What are the prospects for its industry over the medium and longer-term?
What sort of profit and dividend growth is the company likely to produce over the next ten years?
These business fundamentals are what business owners focus on, because it's how they gauge the progress of the companies they own. These fundamentals also help business owners value their businesses, just in case someone wants to acquire the business from them (I'll have more to say about valuing businesses in a later step).
As stock market investors, we are business investors. On that basis, almost all of our focus should be on the fundamentals of the businesses we are invested in, rather than the short-term ups and downs of their share prices.
Step 1: Identify quality dividend growth stocks
If our focus is squarely on businesses, but what sort of businesses should we invest in?
Most dividend investors are after a good combination of dividend yield and dividend growth, so my approach is to focus on high-quality companies that are very likely to pay a rising dividend over many years and, preferably, many decades.
Not all companies can produce long-term sustainable dividend growth, and those that do usually have two key features: Quality and defensiveness.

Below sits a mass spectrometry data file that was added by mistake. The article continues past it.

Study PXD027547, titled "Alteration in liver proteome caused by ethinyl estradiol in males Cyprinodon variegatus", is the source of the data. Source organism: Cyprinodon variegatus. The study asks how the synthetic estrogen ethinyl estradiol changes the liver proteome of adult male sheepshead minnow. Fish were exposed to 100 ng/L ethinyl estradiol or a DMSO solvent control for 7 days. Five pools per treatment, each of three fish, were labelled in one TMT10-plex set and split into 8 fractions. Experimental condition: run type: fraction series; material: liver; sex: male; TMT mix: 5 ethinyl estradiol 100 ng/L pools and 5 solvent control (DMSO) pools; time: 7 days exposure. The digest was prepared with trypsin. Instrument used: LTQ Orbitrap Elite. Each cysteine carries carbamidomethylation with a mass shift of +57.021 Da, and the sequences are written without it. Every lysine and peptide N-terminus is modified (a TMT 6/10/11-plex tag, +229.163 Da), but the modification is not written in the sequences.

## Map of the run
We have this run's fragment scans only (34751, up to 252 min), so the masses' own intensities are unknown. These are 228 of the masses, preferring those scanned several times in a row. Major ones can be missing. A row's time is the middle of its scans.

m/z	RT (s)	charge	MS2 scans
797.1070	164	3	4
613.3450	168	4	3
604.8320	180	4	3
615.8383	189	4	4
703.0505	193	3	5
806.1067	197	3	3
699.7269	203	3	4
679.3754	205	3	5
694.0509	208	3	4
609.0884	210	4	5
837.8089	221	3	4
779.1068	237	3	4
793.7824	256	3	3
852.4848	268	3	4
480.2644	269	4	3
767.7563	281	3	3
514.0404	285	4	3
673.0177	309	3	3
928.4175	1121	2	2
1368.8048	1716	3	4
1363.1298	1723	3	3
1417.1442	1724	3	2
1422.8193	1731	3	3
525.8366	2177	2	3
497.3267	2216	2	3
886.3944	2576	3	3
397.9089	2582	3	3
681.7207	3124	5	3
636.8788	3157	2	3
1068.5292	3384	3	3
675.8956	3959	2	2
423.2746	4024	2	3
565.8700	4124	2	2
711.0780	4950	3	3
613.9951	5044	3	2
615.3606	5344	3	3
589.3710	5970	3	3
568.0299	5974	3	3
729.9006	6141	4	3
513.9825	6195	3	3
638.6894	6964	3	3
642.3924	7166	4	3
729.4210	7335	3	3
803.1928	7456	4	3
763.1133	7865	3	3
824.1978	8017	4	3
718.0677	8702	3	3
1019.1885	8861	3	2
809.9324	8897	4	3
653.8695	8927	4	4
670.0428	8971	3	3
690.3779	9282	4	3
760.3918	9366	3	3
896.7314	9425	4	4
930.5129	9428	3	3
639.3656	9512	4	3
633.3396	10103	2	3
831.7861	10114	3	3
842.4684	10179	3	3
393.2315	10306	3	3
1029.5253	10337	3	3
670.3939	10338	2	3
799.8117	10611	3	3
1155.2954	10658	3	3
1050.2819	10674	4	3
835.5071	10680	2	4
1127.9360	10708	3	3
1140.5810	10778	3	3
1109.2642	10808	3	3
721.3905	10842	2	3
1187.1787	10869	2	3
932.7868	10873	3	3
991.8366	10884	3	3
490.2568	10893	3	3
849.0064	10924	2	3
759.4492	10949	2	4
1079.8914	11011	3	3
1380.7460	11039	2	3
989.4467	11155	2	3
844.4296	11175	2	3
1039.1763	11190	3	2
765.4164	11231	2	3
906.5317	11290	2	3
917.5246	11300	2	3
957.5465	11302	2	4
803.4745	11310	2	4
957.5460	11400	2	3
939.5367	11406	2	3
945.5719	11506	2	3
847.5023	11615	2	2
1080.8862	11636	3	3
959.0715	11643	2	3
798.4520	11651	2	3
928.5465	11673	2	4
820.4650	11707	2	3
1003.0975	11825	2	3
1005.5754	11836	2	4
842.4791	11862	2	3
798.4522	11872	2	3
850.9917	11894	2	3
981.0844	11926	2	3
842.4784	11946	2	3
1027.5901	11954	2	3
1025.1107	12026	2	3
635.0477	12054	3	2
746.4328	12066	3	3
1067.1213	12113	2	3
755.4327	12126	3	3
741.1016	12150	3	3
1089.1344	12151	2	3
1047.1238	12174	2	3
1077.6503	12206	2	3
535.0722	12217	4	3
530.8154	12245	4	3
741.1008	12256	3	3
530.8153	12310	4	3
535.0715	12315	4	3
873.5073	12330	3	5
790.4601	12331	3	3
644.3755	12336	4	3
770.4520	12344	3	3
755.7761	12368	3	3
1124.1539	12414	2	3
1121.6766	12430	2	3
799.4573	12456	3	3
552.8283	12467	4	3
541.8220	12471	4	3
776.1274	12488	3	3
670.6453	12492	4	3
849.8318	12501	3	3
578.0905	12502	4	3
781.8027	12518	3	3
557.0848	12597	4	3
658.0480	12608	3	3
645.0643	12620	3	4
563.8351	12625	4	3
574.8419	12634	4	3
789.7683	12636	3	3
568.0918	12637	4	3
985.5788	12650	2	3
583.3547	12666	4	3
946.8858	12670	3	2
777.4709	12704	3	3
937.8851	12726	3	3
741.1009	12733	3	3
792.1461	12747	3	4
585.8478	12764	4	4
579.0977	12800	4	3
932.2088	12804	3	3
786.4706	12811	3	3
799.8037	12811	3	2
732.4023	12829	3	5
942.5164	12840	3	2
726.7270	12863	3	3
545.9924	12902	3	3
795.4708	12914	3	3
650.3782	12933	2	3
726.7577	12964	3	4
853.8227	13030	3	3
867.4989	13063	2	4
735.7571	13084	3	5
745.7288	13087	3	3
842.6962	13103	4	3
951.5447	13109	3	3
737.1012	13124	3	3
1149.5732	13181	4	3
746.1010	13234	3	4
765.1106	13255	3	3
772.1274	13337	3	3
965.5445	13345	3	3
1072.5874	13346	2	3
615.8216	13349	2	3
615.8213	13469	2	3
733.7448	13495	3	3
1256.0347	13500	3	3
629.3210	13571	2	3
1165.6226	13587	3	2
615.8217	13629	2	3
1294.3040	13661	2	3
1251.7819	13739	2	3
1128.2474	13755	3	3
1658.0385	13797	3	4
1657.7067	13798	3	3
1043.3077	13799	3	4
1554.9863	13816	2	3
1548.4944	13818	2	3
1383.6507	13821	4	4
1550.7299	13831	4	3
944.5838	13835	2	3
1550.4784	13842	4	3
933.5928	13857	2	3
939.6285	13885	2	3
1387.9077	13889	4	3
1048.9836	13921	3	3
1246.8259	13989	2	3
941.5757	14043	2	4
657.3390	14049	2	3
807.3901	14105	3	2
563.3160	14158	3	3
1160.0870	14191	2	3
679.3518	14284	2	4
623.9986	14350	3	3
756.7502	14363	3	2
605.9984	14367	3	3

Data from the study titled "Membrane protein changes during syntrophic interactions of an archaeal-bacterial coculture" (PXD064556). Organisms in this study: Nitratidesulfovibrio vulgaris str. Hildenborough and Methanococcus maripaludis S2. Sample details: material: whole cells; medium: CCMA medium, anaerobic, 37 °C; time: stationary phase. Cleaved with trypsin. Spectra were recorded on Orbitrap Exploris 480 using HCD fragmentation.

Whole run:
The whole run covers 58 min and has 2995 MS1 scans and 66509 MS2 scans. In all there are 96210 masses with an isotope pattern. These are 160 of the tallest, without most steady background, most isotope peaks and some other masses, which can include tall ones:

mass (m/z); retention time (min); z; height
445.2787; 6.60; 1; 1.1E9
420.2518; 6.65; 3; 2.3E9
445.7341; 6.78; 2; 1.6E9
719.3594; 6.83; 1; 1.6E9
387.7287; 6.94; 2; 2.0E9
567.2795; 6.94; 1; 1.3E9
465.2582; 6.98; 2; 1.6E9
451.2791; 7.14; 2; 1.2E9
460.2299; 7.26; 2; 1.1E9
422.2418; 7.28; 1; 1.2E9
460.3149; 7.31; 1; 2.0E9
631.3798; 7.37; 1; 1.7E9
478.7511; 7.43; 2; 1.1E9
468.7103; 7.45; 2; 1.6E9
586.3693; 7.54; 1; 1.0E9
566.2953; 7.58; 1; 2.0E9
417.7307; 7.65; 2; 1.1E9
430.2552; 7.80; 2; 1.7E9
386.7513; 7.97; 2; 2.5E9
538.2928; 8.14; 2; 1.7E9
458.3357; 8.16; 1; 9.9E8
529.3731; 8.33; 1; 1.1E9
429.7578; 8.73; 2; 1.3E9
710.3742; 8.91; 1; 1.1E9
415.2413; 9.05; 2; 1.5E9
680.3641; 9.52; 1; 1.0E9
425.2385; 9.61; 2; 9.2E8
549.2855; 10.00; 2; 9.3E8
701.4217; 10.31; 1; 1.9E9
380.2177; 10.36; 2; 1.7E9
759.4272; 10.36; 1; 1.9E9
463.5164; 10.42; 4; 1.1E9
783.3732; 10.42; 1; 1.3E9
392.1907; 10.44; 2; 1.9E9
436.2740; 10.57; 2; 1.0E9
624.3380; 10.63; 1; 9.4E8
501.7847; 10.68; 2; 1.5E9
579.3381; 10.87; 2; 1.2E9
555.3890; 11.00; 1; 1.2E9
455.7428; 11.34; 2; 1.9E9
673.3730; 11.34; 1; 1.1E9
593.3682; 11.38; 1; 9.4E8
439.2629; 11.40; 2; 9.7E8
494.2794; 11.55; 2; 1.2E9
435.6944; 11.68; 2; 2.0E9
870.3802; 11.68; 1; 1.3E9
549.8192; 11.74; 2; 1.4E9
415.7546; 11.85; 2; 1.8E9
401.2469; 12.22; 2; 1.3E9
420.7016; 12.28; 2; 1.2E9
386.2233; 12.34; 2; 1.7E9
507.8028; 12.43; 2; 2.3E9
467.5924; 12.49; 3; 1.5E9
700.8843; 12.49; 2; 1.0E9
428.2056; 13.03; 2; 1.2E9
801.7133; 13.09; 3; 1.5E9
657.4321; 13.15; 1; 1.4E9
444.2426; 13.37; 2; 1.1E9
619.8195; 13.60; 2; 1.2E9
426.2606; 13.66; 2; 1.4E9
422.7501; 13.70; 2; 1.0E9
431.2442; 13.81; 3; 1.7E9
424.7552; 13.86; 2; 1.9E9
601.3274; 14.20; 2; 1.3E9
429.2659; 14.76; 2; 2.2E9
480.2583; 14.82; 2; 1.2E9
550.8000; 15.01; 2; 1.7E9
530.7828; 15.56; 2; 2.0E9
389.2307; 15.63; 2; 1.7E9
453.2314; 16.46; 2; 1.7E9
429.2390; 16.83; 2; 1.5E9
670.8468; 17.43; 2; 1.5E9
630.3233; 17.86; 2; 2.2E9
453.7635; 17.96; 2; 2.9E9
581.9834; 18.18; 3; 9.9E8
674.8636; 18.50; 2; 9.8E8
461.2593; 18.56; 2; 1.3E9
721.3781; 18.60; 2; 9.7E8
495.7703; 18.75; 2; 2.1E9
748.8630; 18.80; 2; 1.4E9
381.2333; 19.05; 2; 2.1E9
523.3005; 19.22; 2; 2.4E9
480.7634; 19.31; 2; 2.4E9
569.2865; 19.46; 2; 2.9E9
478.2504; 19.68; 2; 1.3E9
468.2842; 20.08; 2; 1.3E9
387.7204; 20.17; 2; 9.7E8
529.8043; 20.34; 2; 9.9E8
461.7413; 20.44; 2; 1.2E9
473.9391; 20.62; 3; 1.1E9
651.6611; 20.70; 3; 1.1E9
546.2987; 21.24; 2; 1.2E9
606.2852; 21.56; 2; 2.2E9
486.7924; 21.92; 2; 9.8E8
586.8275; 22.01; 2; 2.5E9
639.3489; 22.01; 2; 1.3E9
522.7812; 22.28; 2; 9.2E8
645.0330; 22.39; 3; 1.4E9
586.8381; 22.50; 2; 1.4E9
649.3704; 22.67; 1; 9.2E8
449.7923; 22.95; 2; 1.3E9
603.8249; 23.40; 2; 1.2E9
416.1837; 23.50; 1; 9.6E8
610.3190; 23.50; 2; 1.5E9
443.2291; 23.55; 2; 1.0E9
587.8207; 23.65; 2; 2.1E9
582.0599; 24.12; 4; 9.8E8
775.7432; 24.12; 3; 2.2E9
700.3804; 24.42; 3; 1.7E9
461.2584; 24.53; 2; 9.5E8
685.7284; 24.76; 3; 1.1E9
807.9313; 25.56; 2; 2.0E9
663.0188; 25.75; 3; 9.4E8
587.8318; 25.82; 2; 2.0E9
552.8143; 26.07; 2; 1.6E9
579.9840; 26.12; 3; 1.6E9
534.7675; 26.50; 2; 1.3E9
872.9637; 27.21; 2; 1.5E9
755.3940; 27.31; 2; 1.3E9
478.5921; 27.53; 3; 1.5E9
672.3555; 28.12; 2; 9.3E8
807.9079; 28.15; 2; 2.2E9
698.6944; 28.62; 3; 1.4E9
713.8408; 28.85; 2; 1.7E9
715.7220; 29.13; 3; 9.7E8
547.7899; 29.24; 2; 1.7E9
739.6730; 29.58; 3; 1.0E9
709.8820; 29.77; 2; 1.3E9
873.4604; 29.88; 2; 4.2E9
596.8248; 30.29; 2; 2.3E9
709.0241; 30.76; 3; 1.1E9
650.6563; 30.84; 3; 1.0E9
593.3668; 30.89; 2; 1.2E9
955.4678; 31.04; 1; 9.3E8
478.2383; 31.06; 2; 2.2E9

Identifying quality companies
In a nutshell, most quality companies have durable competitive advantages over their peers. These competitive advantages allow them to take market share or expand into new markets, consistently, over many decades.
You can find quality companies by looking for the following attributes:
(1) Quality companies generate consistently high profits
The acid test for quality companies is that they have a consistently high return on capital, where capital is funding provided to the company by investors (in the form of shareholder equity), lenders (in the form of loans) and landlords (in the form of leased property or other assets). That capital is then used to fund offices, stores, warehouses, technology, vehicles and so on, and the aim, of course, is to generate attractive returns from those assets.
As a very simple example, if a company buys a factory for £1 million and that factory produces a profit of £200k per year, then the £1 million of capital invested in the factory is producing an annual return of 20%, which is good (it's a bit more complicated than that, but that's the general idea).
High profitability is essential as it gives quality companies the ability to fund their growth with lower risk retained profits rather than higher risk debt. The very best companies are able to fund consistent strong growth with little debt, all while paying a consistently growing dividend.
I have a couple of rules of thumb that relate to profitability:
- Rule of thumb: Only invest in companies where return on capital is consistently above 10%